Date: 2020-10-03

This is not the first time that I see a praising article about POP OS! tiling window feature for Gnome 3. This time GamingOnLinux wrote an article, titled, System76 are doing some serious magic with Pop!_OS and Auto Tiling. What I don't understand is, what is that serious magic? Tiling window managers (and dynamic too) existed for a long, long time.

If you don't know what a tiling window manager is: basically a normal window manager is making your windows float, and you can move it with your mouse. A tiling window manager however places your windows next to each other to make fill your screen. When the first window launches it will be full screen, with 2 windows it will be side-by-side, and you can place them to your liking. With dynamic tiling manager, you have given layout configuration that you can use (or add later), that you can activate with a shortcut and then use it when you want to with the windows that are open.

I think it's OK to give another option for Gnome users to handle their windows. I am not against that. However please don't hype this function up, that it's some kind of new thing, or "serious magic".

I also think that a dedicated tiling window manager is much better for somebody if you want to try them out, because Gnome is first and foremost has loating windows, this is what primarily made for, not tiling.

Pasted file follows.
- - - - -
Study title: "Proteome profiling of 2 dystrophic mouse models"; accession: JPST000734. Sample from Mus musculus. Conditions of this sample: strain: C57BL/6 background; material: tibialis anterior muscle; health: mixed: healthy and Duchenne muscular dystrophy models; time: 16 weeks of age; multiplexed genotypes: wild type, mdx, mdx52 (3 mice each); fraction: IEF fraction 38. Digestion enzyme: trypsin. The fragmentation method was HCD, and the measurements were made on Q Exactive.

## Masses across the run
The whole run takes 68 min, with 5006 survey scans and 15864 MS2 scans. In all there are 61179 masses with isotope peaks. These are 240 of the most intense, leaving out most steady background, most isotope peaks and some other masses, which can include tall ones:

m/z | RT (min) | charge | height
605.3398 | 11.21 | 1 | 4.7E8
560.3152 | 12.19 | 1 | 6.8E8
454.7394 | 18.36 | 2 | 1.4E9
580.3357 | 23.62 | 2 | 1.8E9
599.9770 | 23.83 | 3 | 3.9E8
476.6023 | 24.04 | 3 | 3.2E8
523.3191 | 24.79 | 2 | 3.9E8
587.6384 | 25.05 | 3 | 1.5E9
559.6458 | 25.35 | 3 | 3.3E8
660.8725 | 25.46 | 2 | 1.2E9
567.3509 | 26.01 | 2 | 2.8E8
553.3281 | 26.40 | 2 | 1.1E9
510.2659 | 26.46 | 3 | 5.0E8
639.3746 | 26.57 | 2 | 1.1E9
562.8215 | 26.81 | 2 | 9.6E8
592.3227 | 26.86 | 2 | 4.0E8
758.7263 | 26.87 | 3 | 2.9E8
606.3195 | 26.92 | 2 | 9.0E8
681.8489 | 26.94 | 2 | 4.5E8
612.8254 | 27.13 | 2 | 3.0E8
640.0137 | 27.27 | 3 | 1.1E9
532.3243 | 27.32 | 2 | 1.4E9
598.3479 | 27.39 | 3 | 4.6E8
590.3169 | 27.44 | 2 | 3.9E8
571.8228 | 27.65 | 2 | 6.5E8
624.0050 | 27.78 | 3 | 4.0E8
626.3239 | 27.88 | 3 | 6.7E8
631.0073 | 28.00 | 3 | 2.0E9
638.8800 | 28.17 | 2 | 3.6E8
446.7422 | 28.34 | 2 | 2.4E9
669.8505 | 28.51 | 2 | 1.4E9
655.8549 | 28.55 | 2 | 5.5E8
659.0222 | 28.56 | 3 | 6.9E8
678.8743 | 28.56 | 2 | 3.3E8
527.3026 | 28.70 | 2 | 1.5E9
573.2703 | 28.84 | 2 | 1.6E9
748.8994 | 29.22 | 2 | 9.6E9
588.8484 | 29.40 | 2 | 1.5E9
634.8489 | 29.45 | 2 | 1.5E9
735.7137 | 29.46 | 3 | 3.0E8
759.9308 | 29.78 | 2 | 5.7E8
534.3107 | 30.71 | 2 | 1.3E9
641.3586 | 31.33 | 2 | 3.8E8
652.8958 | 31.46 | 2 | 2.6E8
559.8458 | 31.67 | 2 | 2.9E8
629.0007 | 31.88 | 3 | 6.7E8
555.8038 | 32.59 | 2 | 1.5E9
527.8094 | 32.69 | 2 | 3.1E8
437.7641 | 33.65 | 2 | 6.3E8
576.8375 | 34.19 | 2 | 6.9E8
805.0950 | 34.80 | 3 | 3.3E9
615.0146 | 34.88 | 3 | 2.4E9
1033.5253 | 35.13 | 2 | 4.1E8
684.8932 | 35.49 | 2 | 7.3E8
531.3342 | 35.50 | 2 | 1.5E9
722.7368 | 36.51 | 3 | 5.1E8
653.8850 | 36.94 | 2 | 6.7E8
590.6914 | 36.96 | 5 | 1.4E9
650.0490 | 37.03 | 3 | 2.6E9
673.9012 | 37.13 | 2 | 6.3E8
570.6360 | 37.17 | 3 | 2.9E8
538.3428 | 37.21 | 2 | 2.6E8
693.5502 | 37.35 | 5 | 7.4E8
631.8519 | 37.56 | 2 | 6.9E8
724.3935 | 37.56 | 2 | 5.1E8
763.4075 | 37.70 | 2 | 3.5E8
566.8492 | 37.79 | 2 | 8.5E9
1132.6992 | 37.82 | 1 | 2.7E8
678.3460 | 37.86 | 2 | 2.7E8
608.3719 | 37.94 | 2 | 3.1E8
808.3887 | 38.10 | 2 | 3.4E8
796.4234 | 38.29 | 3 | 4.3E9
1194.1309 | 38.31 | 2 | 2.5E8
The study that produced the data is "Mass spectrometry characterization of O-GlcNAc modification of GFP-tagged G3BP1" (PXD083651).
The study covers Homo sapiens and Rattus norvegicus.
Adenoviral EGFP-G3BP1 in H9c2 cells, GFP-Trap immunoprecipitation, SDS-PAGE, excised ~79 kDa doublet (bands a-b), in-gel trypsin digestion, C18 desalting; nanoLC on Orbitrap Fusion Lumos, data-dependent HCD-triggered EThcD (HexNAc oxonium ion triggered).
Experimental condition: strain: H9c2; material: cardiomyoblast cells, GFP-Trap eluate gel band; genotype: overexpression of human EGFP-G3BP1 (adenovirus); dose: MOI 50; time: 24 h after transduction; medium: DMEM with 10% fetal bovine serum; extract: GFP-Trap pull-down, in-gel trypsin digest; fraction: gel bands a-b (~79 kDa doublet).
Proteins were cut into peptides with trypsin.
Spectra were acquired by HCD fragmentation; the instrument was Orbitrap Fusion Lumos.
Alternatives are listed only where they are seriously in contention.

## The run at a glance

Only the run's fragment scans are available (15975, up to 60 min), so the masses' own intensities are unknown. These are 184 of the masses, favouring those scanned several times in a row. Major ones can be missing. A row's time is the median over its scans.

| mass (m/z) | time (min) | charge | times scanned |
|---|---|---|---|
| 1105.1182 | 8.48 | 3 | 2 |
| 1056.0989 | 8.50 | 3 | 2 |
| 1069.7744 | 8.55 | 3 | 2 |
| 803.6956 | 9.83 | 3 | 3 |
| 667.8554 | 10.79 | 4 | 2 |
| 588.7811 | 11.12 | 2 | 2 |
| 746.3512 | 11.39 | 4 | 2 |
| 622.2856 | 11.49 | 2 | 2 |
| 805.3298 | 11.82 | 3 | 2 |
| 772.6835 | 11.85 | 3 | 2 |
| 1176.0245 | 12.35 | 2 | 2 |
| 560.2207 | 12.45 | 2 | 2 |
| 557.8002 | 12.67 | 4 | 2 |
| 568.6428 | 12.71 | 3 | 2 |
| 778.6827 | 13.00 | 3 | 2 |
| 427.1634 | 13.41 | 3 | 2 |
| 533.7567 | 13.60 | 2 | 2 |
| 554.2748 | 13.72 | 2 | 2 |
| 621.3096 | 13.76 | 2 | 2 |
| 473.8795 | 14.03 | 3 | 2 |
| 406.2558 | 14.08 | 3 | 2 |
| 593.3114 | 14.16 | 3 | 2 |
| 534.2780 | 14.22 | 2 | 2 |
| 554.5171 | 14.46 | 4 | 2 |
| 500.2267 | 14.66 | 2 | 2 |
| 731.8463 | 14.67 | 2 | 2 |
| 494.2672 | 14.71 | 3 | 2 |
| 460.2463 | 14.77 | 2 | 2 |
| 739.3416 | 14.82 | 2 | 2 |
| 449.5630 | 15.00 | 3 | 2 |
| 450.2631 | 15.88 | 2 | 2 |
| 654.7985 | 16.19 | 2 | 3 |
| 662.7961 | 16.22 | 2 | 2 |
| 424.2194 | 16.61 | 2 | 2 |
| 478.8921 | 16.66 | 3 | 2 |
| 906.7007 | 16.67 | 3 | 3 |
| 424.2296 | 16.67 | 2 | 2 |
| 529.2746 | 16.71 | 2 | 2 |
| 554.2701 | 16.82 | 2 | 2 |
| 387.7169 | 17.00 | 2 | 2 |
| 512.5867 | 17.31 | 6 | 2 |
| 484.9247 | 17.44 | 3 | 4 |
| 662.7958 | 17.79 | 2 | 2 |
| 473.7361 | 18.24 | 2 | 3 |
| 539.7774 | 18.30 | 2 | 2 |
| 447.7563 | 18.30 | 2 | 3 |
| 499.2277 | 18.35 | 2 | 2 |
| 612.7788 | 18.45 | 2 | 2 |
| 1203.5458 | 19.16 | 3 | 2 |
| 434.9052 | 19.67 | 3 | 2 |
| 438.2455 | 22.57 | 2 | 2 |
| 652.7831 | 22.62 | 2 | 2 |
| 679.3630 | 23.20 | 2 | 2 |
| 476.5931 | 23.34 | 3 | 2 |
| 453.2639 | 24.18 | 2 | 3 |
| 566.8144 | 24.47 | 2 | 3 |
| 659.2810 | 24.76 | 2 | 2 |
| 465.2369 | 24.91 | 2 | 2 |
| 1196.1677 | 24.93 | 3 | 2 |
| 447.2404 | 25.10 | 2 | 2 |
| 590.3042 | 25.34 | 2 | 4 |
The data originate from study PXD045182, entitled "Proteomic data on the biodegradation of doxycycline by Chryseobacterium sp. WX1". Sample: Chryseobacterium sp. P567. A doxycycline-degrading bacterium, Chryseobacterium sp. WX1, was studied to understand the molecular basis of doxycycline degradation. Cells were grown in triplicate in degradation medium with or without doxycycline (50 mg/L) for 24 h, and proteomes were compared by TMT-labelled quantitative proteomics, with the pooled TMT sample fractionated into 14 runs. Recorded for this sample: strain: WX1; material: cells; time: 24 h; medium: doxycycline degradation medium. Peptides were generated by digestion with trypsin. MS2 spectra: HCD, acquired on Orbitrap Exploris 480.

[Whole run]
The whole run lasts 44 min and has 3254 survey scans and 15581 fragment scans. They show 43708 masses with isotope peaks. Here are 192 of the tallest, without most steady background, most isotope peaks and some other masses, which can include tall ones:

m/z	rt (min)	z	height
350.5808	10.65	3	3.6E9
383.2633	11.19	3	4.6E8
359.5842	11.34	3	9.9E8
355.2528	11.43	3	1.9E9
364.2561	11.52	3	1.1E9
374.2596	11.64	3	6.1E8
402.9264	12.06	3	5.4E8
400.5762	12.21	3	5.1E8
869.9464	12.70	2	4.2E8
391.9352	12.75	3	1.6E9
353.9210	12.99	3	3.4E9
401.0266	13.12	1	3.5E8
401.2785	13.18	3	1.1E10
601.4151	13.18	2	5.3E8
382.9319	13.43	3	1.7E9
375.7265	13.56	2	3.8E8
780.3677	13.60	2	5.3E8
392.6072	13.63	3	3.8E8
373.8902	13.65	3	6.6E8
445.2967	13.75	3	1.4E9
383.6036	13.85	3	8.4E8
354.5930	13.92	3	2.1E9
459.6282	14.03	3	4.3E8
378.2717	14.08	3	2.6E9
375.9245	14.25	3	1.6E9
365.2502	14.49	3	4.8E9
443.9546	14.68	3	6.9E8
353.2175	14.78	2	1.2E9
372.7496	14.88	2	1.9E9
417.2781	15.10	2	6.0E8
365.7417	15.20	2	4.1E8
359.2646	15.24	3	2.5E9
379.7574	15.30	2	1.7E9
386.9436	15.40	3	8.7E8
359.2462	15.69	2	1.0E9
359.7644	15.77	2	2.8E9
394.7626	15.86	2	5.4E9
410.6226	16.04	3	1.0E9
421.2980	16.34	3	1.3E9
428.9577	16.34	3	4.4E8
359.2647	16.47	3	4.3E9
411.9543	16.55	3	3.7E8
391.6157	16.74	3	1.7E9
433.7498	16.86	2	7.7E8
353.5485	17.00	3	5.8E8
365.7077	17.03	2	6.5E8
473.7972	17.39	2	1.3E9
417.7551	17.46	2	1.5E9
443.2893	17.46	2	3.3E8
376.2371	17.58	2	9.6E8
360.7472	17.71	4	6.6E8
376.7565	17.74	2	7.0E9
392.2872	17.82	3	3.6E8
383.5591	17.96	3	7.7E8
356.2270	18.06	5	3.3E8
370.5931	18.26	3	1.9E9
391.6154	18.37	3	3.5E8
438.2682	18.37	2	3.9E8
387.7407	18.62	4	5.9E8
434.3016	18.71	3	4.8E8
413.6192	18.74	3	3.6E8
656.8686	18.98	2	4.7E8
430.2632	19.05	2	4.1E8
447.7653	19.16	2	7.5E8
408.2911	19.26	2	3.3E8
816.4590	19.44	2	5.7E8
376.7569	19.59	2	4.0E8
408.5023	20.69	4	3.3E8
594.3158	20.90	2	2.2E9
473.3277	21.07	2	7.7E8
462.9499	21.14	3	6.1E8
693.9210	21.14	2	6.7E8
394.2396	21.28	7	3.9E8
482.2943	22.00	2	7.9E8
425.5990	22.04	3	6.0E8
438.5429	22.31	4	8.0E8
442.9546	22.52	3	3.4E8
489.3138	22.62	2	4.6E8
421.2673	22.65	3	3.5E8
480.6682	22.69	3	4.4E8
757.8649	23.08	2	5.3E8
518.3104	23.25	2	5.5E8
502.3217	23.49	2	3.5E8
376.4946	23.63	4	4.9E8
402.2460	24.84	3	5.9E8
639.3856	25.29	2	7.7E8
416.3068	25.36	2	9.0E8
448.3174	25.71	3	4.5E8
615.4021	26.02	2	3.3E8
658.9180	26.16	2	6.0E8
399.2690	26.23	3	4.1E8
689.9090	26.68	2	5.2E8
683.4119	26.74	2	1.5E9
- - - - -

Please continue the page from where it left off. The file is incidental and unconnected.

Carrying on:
And I have to say it's very easy to try out tiling window managers, most distros have something like i3 in their repositories. I started with it, it's really good. Basically you install it, you choose it at login screen, and then you don't know what to do, because you haven't looked at the site for shortcuts. These system has what they call, the mod key, which starts everthing from menus, programs, your terminal, etc. It's usually the Alt key, btw.

There are so many tiling wm to choose from, you can use one every month and it would fill your days. I highly recommend DistroTube's channel to check them out.


This was day #68 of #100DaysToOffload, where we write about different things on our personal blogs. Join the project or just read the blogs.